Margie Gillis on the art of aging gracefully

Long-time celebrated dance and choreography veteran Margie Gillis talks about her latest piece, The Light Between, as well as how her dance practices have become refined with age.

Margie Gillis in The Light Between. Photo by Michael Slobodian.

“The piece starts in an energy of curiosity, which is what I think is one of the elements of getting unstuck, and it just flies from there,” explains celebrated dancer and choreographer Margie Gillis, just days before the première of The Light Between.

The trio she created, with longtime collaborators Holly Bright, Marc Daigle and Paola Styron, is an evolution and a confluence of past collaborations during Gillis’s career, which spans over four decades during which which she has created more than 150 works.

One of those influential creative influences for Gillis was Manitoban visual artist Randal Newman. After Gillis saw his work for the first time over 25 years ago, she knew she had to collaborate with him; hence the haunting visual environment for her new piece, which focuses on the themes of transformation.

“The set is these hanging arms, faces and legs, much like moving through the veil, [where] just part of the person is visible. Are they coming? Are they going? Where is this area of shift between this world and the energy between it?” asks Gillis.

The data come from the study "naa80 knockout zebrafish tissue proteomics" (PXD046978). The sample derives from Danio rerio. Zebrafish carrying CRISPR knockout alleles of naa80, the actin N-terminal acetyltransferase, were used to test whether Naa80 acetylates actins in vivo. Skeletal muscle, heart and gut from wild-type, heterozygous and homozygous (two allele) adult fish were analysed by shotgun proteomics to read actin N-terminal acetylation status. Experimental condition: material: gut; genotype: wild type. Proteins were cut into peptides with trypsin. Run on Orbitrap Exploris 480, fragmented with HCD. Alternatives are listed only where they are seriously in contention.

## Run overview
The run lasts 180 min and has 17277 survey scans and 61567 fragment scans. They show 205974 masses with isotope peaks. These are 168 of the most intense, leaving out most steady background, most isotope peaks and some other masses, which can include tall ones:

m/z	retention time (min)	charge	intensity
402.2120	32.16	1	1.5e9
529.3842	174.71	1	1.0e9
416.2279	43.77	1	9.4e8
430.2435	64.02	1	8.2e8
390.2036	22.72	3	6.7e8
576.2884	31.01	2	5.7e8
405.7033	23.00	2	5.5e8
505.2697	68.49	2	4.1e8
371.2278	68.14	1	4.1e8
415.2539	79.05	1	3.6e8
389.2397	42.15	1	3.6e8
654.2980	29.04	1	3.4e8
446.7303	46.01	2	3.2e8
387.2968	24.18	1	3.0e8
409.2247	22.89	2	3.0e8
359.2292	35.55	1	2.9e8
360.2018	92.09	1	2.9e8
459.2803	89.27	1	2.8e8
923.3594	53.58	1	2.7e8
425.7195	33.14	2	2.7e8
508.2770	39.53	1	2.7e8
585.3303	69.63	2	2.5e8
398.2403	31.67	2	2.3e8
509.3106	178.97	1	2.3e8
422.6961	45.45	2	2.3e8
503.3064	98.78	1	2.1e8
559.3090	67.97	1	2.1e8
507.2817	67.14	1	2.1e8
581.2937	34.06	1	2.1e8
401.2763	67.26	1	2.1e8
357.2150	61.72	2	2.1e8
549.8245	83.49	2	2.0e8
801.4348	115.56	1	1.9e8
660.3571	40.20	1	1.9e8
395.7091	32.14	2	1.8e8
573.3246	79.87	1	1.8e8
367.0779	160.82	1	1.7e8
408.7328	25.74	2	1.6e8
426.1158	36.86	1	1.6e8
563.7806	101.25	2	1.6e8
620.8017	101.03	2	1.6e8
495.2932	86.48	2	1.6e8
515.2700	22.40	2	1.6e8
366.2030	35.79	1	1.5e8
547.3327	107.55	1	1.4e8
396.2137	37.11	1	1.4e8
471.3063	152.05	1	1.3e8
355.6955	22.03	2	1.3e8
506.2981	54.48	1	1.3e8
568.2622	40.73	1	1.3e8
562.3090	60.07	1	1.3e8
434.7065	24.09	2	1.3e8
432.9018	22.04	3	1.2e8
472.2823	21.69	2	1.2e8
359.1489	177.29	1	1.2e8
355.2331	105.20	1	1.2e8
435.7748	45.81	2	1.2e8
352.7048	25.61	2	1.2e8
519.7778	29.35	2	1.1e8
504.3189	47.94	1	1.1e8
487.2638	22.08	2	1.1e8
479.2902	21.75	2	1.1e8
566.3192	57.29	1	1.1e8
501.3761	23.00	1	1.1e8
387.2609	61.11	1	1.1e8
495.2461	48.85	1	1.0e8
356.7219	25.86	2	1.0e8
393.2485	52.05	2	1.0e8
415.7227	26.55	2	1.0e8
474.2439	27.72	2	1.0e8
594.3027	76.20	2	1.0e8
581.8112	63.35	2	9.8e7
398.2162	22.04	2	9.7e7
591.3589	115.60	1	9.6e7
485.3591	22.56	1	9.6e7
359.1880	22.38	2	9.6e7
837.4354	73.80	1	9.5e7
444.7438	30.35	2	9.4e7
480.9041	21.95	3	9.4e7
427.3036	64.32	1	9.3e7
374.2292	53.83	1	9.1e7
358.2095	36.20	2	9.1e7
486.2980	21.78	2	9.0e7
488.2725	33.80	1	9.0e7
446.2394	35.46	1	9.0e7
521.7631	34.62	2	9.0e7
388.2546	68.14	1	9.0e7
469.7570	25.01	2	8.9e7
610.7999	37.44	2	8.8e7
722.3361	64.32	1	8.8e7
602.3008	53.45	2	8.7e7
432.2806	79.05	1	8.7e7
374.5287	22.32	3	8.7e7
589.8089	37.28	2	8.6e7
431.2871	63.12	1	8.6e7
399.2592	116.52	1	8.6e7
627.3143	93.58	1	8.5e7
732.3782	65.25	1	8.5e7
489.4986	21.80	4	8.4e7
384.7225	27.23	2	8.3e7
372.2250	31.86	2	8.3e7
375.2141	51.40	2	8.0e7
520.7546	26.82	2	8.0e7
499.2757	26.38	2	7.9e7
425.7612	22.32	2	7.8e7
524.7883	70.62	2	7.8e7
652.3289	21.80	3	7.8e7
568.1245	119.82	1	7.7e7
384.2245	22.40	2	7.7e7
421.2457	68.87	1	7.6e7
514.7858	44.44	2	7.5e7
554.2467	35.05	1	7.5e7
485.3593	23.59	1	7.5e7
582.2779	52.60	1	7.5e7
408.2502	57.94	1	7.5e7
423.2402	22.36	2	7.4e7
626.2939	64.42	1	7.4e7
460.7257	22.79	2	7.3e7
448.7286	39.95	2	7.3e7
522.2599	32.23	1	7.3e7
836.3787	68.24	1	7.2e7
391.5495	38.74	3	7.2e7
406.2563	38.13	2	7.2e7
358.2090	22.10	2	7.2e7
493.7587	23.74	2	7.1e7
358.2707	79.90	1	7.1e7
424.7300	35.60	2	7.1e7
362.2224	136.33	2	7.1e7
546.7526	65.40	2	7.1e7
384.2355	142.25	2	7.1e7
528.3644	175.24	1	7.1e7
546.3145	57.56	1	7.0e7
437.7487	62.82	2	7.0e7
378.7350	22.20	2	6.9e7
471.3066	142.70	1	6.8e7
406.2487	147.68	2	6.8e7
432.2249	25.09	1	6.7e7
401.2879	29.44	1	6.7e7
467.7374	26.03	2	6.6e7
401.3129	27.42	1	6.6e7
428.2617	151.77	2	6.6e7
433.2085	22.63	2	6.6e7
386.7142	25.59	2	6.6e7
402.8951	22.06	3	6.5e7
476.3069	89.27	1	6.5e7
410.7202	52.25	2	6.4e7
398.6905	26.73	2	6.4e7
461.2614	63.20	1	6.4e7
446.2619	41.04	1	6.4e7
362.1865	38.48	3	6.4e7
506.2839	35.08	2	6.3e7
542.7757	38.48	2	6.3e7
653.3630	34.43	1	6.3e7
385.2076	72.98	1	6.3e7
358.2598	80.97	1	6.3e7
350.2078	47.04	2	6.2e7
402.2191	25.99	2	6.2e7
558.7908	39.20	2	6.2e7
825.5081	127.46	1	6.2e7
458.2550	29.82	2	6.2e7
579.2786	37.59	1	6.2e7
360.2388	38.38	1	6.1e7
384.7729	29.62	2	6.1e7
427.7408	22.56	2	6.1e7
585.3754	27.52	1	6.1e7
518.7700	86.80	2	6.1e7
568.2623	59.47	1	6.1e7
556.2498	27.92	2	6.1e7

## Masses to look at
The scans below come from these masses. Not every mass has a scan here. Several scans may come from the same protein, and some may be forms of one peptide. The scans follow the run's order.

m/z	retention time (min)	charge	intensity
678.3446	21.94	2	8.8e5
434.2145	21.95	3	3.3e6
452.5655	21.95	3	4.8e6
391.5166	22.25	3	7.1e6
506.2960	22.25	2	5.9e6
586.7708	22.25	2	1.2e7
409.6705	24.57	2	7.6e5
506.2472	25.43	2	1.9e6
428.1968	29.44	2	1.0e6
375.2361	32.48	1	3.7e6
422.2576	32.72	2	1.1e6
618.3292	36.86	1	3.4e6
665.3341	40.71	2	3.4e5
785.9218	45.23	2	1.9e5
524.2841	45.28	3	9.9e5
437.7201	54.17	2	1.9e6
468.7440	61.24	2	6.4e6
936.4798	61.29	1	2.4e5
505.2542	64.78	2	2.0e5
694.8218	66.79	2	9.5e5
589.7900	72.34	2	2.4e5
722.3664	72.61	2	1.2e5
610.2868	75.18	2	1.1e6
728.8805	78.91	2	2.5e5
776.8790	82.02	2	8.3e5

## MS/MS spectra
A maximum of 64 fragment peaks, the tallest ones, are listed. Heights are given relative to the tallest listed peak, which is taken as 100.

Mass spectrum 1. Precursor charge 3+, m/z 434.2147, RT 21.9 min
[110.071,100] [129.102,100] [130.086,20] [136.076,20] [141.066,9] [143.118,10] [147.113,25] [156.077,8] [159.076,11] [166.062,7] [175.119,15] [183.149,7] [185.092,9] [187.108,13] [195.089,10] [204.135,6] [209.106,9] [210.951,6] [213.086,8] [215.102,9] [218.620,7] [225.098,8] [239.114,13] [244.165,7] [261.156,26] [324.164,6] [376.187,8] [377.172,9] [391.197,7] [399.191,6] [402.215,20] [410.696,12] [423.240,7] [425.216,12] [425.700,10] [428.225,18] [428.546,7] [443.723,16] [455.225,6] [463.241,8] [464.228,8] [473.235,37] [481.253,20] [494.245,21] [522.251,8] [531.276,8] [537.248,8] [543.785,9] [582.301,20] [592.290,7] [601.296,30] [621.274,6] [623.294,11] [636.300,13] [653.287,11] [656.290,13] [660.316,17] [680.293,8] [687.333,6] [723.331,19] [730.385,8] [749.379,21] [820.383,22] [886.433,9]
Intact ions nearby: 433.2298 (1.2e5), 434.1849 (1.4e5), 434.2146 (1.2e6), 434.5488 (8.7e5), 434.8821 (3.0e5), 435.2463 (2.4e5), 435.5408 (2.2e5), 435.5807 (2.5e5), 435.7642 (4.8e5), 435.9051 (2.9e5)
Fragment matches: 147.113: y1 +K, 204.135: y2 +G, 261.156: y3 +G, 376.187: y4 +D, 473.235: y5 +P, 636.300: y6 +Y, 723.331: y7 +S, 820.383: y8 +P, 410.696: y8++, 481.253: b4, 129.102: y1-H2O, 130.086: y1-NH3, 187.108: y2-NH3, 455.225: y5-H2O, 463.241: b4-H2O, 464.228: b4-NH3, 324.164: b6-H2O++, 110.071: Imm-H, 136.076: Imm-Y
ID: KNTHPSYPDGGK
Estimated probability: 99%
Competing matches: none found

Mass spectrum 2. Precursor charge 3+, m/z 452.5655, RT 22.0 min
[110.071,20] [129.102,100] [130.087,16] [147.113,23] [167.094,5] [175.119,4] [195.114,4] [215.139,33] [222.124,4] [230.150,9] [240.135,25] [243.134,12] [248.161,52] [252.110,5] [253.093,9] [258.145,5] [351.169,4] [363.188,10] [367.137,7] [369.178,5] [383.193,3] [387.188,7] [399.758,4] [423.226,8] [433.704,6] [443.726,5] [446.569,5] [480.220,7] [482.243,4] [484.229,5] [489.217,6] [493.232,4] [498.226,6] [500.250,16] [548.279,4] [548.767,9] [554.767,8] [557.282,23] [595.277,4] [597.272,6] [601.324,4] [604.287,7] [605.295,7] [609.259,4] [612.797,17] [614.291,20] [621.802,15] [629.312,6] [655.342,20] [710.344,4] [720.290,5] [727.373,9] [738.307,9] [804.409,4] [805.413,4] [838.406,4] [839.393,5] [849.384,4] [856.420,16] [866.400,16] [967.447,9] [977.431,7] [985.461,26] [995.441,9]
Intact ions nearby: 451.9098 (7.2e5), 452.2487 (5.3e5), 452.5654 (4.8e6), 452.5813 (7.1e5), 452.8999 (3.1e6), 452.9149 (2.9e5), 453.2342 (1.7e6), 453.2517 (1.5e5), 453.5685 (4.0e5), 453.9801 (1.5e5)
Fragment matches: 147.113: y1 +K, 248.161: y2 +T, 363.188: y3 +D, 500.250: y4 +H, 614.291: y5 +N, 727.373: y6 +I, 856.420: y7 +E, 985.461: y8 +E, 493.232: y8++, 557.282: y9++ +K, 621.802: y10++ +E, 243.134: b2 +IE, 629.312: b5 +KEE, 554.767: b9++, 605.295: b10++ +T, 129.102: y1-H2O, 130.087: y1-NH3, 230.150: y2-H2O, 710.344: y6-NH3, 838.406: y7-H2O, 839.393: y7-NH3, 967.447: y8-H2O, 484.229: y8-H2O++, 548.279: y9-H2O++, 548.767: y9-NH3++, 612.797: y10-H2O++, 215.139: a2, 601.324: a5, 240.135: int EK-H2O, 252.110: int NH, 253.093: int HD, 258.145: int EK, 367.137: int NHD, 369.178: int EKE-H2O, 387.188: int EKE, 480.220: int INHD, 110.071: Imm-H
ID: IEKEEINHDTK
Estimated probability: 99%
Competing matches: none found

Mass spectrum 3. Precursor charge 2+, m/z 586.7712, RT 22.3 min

Although The Light Between was created by mature artists, and will be performed by Daigle, Styron and Gillis herself, the captivating performer with the signature mane says her oeuvre has a wide appeal. “I often find that the work I do that I think is just going to touch younger people, touches older people. The stuff breaks down barriers. The work has a human basis and really does transcend its form through the ages. But the people creating it are older, and at any age in the creative process, there is something that is strong, and something you lack.”

Gillis, who reveals she is “just shy of 60,” explains how her work has transformed over the years. “When I was in my twenties, my work was very raw, but there was not enough finesse, and then I went through an age of power and developing finesse. Now at this age, the energy behind the skin, but that runs through the bone, becomes very, very apparent, clear and precise. These are all elements that are present at any age, but the degree to which they are present is fascinating. So here I am in the next set of adventures.”

The Light Between, Cinquième Salle (Place des Arts), March 26-30, 8 p.m.; March 30, 4 p.m., $36.35. Before Thursday’s performance, Margie Gillis will speak with the public at the ARTVstudio, 5:30 p.m.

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